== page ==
The regular annual visits for a booster vaccination, also allows your vet to perform a full clinical examination and check up. This enables us to spot the early signs of any disease conditions which may be developing. The onset of many of these symptoms are often subtle and easy to miss. For example weight loss, increased thirst or changes in appetite and behaviour can all be closely monitored by regularly attending healthchecks for your older cat. Many diseases and conditions are much better controlled when they are diagnosed early for example renal and dental disease.

At Cinque Ports Vets we offer Senior Clubs which offers you the opportunity to regularly attend check ups with your veterinary nurse. These help you monitor your pet’s health in between their annual or six monthly checks with the vet.

Useful links:
Vaccinating Your Cat 
Caring For Your Older Cat


What is a pyometra?

This is a potentially life threatening condition which requires immediate veterinary treatment.

Pyometra is an infection of the lining of the uterus which often occurs shortly after oestrus (heat or season). Following a normal oestrus, progesterone levels remain increased for 8-10 weeks to prepare the uterus lining for a potential pregnancy.
If pregnancy does not happen, the progesterone levels do not return to normal and the lining continues to thicken, forming cysts. These cysts produce fluid which creates the ideal environment for bacteria to develop.

The cervix, which is the entrance to the uterus, usually remains closed unless oestrus is occuring. While the cervix is open, bacteria which normally live in the vagina will enter the uterus. Normally these bacteria won’t survive, but in a thickened uterus with the ideal environment created for bacteria they will thrive. Due to the thickening of the uterus it is also unable to contract fully and expel the bacteria.

Pyometra can occur in any unneutered dog or cat. It is more commonly seen in middle aged to older dogs, although young dogs are also susceptible. It occurs rarely in cats.

Older dogs which have had many oestrus cycles without a pregnancy, have the perfect uterine wall to promote this disease. It usually occurs 4-8 weeks after oestrus.

Clinical signs

These can vary considerably so you should always seek veterinary treatment.

  • Lack of appetite
  • Increased thirst
  • Lethargic
  • Temperature

If the cervix is open allowing drainage you will see a pussy, vulval discharge which is usually foul smelling. Your dog will often be continually cleaning her back end. This is called an open pyometra.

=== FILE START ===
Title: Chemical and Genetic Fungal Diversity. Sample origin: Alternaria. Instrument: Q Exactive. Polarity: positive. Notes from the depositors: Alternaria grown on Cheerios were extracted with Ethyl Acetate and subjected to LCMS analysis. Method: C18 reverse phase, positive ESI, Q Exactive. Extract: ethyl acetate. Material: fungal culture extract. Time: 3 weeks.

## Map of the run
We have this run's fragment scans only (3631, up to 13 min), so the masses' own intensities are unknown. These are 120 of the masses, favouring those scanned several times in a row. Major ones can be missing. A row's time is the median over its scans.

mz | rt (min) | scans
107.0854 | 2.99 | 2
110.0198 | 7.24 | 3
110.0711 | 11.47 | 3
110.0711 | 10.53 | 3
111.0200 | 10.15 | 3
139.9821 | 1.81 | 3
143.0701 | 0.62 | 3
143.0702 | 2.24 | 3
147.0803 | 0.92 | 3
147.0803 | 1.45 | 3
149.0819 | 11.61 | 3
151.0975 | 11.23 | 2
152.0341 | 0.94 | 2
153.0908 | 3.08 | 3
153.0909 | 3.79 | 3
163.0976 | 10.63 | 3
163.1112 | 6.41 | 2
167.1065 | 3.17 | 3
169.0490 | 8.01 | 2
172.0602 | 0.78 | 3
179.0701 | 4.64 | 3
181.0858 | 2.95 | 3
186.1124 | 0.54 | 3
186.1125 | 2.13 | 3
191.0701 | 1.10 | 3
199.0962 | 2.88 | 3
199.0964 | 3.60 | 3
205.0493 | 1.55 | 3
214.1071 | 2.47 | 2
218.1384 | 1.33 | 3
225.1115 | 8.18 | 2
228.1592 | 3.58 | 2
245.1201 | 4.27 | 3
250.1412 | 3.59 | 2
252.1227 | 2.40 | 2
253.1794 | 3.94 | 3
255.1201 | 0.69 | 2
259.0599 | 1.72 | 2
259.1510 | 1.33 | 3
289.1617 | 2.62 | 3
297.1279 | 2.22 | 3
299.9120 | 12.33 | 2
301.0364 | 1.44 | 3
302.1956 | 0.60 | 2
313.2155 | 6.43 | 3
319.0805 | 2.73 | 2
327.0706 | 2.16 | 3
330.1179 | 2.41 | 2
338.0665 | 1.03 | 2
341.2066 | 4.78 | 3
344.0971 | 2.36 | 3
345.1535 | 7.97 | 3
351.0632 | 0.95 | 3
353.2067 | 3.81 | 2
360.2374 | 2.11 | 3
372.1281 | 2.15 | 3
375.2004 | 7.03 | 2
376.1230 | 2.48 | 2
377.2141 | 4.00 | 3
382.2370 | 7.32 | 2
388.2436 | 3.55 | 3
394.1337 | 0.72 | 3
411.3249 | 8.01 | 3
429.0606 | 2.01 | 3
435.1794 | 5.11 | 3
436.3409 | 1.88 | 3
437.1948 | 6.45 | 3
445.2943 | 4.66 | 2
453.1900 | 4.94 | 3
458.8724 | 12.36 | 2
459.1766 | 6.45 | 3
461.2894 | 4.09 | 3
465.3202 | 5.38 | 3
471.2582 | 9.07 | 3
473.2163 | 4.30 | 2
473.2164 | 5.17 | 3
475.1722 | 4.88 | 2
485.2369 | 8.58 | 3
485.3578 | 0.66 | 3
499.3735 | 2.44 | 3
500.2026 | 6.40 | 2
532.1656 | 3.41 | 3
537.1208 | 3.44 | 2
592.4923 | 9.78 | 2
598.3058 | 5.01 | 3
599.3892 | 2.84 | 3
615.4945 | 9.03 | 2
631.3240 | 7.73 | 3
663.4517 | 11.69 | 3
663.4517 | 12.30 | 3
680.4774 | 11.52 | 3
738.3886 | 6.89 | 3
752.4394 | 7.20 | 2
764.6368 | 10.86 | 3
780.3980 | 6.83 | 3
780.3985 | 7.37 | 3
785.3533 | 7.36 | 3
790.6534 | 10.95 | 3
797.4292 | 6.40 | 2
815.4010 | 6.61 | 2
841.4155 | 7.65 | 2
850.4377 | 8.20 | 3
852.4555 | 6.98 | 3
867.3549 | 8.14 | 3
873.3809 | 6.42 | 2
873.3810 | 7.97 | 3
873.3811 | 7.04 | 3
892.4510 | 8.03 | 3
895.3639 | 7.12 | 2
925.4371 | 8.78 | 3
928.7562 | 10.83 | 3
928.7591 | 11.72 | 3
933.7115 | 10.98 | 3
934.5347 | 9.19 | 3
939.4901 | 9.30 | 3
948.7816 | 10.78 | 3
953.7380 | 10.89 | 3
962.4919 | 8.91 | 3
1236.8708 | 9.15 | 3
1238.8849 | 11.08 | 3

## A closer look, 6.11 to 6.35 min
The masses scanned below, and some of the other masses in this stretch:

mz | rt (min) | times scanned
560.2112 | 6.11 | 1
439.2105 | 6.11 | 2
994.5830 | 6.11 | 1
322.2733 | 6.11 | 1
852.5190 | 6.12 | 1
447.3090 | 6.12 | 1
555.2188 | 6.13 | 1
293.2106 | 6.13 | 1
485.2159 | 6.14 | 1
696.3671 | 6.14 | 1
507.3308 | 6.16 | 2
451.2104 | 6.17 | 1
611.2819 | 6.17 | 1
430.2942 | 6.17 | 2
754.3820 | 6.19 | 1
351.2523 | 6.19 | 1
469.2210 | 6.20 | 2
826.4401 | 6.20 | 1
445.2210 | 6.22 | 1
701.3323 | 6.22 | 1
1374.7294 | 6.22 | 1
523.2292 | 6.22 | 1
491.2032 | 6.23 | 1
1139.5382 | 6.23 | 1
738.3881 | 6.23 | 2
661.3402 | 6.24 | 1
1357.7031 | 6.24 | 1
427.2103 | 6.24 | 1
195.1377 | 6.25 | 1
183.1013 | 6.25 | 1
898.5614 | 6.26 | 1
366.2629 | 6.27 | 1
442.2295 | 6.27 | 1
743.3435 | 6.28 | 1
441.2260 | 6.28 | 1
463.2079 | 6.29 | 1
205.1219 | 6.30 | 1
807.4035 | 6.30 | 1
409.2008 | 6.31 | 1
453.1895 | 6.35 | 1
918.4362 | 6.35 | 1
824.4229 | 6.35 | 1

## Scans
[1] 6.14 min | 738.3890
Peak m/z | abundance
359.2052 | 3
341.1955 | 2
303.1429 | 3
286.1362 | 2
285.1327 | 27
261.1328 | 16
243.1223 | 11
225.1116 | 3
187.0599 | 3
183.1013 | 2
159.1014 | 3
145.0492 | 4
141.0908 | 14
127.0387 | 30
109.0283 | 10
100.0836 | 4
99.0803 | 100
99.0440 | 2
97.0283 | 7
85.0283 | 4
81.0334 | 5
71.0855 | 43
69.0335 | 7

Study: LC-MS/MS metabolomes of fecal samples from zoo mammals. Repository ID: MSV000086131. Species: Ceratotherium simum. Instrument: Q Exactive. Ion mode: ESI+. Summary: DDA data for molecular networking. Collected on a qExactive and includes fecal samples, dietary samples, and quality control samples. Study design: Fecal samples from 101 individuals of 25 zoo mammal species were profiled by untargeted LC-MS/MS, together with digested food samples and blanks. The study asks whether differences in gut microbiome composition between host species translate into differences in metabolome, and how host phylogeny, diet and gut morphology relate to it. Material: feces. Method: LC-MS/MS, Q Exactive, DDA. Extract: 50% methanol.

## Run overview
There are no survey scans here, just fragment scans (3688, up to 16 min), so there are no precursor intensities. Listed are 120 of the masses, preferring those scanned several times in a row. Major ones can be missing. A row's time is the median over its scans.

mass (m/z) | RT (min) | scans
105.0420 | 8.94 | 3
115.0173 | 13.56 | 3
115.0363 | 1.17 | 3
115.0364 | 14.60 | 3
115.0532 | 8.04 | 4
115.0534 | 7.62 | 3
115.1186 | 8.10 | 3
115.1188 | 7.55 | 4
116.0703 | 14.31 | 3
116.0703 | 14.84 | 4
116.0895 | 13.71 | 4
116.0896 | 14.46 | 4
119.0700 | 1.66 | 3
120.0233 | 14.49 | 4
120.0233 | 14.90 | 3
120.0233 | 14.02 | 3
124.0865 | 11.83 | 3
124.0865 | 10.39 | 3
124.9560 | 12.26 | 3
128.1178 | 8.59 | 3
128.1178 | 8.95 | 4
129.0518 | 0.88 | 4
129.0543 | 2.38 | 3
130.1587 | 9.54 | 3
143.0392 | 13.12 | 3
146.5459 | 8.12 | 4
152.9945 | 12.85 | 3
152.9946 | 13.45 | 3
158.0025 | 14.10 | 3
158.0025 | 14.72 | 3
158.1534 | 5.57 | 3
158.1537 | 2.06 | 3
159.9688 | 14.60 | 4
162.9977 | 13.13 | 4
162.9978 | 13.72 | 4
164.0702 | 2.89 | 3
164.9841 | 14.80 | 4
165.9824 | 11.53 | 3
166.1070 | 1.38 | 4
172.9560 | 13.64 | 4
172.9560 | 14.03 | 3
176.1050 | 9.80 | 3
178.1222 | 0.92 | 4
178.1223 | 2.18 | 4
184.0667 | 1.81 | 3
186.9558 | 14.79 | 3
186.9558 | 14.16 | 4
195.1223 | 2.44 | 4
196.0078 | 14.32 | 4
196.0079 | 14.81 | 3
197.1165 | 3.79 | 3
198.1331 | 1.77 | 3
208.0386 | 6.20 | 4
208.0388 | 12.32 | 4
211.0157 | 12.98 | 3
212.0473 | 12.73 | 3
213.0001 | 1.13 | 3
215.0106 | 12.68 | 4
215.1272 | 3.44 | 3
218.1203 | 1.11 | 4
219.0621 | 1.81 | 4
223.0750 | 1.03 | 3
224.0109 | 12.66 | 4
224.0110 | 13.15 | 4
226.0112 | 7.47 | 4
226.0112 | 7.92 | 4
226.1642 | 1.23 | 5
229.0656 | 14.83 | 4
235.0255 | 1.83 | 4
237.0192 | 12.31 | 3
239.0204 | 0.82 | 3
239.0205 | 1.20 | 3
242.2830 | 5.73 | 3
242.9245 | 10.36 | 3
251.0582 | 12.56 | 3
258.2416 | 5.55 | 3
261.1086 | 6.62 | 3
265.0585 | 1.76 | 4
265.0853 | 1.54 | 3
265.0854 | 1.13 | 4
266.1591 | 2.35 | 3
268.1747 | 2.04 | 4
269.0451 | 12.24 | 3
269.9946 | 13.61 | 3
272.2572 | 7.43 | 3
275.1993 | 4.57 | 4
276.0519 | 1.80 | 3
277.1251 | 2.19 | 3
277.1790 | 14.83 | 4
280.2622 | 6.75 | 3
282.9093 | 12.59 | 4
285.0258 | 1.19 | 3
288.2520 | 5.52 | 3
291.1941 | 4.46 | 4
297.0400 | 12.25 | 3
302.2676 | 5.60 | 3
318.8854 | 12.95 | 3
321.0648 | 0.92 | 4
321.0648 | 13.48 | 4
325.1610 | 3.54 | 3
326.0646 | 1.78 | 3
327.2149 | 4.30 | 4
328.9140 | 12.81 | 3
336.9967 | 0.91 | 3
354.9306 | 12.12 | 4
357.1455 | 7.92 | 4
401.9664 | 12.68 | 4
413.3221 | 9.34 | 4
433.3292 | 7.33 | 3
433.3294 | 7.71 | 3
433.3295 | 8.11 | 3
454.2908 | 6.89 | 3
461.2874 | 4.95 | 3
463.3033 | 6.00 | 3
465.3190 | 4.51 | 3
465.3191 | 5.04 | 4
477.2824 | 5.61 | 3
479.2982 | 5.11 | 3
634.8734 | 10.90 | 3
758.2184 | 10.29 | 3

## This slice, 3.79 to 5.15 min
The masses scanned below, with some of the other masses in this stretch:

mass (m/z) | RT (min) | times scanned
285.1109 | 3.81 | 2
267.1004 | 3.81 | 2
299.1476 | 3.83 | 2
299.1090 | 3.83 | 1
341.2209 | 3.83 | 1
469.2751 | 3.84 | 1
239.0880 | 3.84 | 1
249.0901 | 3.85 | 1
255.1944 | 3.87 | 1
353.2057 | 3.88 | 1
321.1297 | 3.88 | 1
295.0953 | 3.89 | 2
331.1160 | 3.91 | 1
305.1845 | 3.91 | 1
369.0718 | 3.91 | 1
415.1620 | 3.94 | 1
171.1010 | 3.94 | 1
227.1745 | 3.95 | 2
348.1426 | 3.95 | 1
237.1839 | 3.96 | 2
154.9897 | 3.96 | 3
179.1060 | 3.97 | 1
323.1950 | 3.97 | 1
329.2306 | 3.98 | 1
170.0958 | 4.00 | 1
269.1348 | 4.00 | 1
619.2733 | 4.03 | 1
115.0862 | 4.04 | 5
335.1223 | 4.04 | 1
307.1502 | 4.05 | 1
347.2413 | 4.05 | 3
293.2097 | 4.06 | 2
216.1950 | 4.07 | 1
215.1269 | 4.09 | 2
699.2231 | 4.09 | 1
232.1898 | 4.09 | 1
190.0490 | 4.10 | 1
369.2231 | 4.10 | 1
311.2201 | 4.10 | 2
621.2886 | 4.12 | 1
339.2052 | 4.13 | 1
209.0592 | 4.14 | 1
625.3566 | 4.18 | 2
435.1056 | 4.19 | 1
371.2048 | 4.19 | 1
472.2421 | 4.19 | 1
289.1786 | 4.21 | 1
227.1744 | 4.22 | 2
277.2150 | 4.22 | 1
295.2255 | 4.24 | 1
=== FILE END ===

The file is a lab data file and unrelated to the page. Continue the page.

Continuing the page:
If the cervix is closed the pus continues to build up without draining causing the dog to become seriously ill, extremely quickly.


A full clinical examination is performed by your veterinary surgeon. Pyometra is often suspected if the dog is not neutered, drinking more and has a vulval discharge, 4-8 weeks after oestrus. A blood sample may be collected and X-rays or an ultrasound scan may be performed to confirm the diagnosis.


The most recommended option for treatment is surgery to remove the infected uterus and ovaries- an ovariohysterectomy or spay. Depending on the severity of the infection, your dog may need to be stabilised first using intravenous fluids and antibiotics, prior to surgery. Although the surgery being performed is a neutering operation, the surgery is much more complicated due to the enlarged and weakened uterus. It must be removed without rupturing to prevent the pus from leaking into the abdomen. Additionally there is always an increased anaesthetic risk when the patient is unwell. This is one of the reasons why veterinary surgeons always recommend spaying your dog at an early age when they are young, fit and healthy!

Medical treatment for pyometra is possible using injections containing prostaglandins which reduce the progesterone levels. This causes the cervix to open and expel the pussy contents of the uterus. Medical treatment for pyometra can be expensive especially in large dogs. It is not always effective and surgery may still be necessary.

Medical treatment can be considered for young bitches from whom the owner would like to consider breeding from at subsequent seasons. It can also be considered for older bitches where general anaesthesia and surgery is considered inadvisable.

Your veterinary surgeon will discuss the best course of treatment for your pet. If you do not seek any treatment for your pet suffering from a pyometra the outcome will potentially be fatal.

Pregnancy In Cats

Before Breeding

Before attempting to breed from your pet, there are a number of points which we recommend you consider.

  • Can you afford the extra costs involved in maintaining a healthy pregnancy?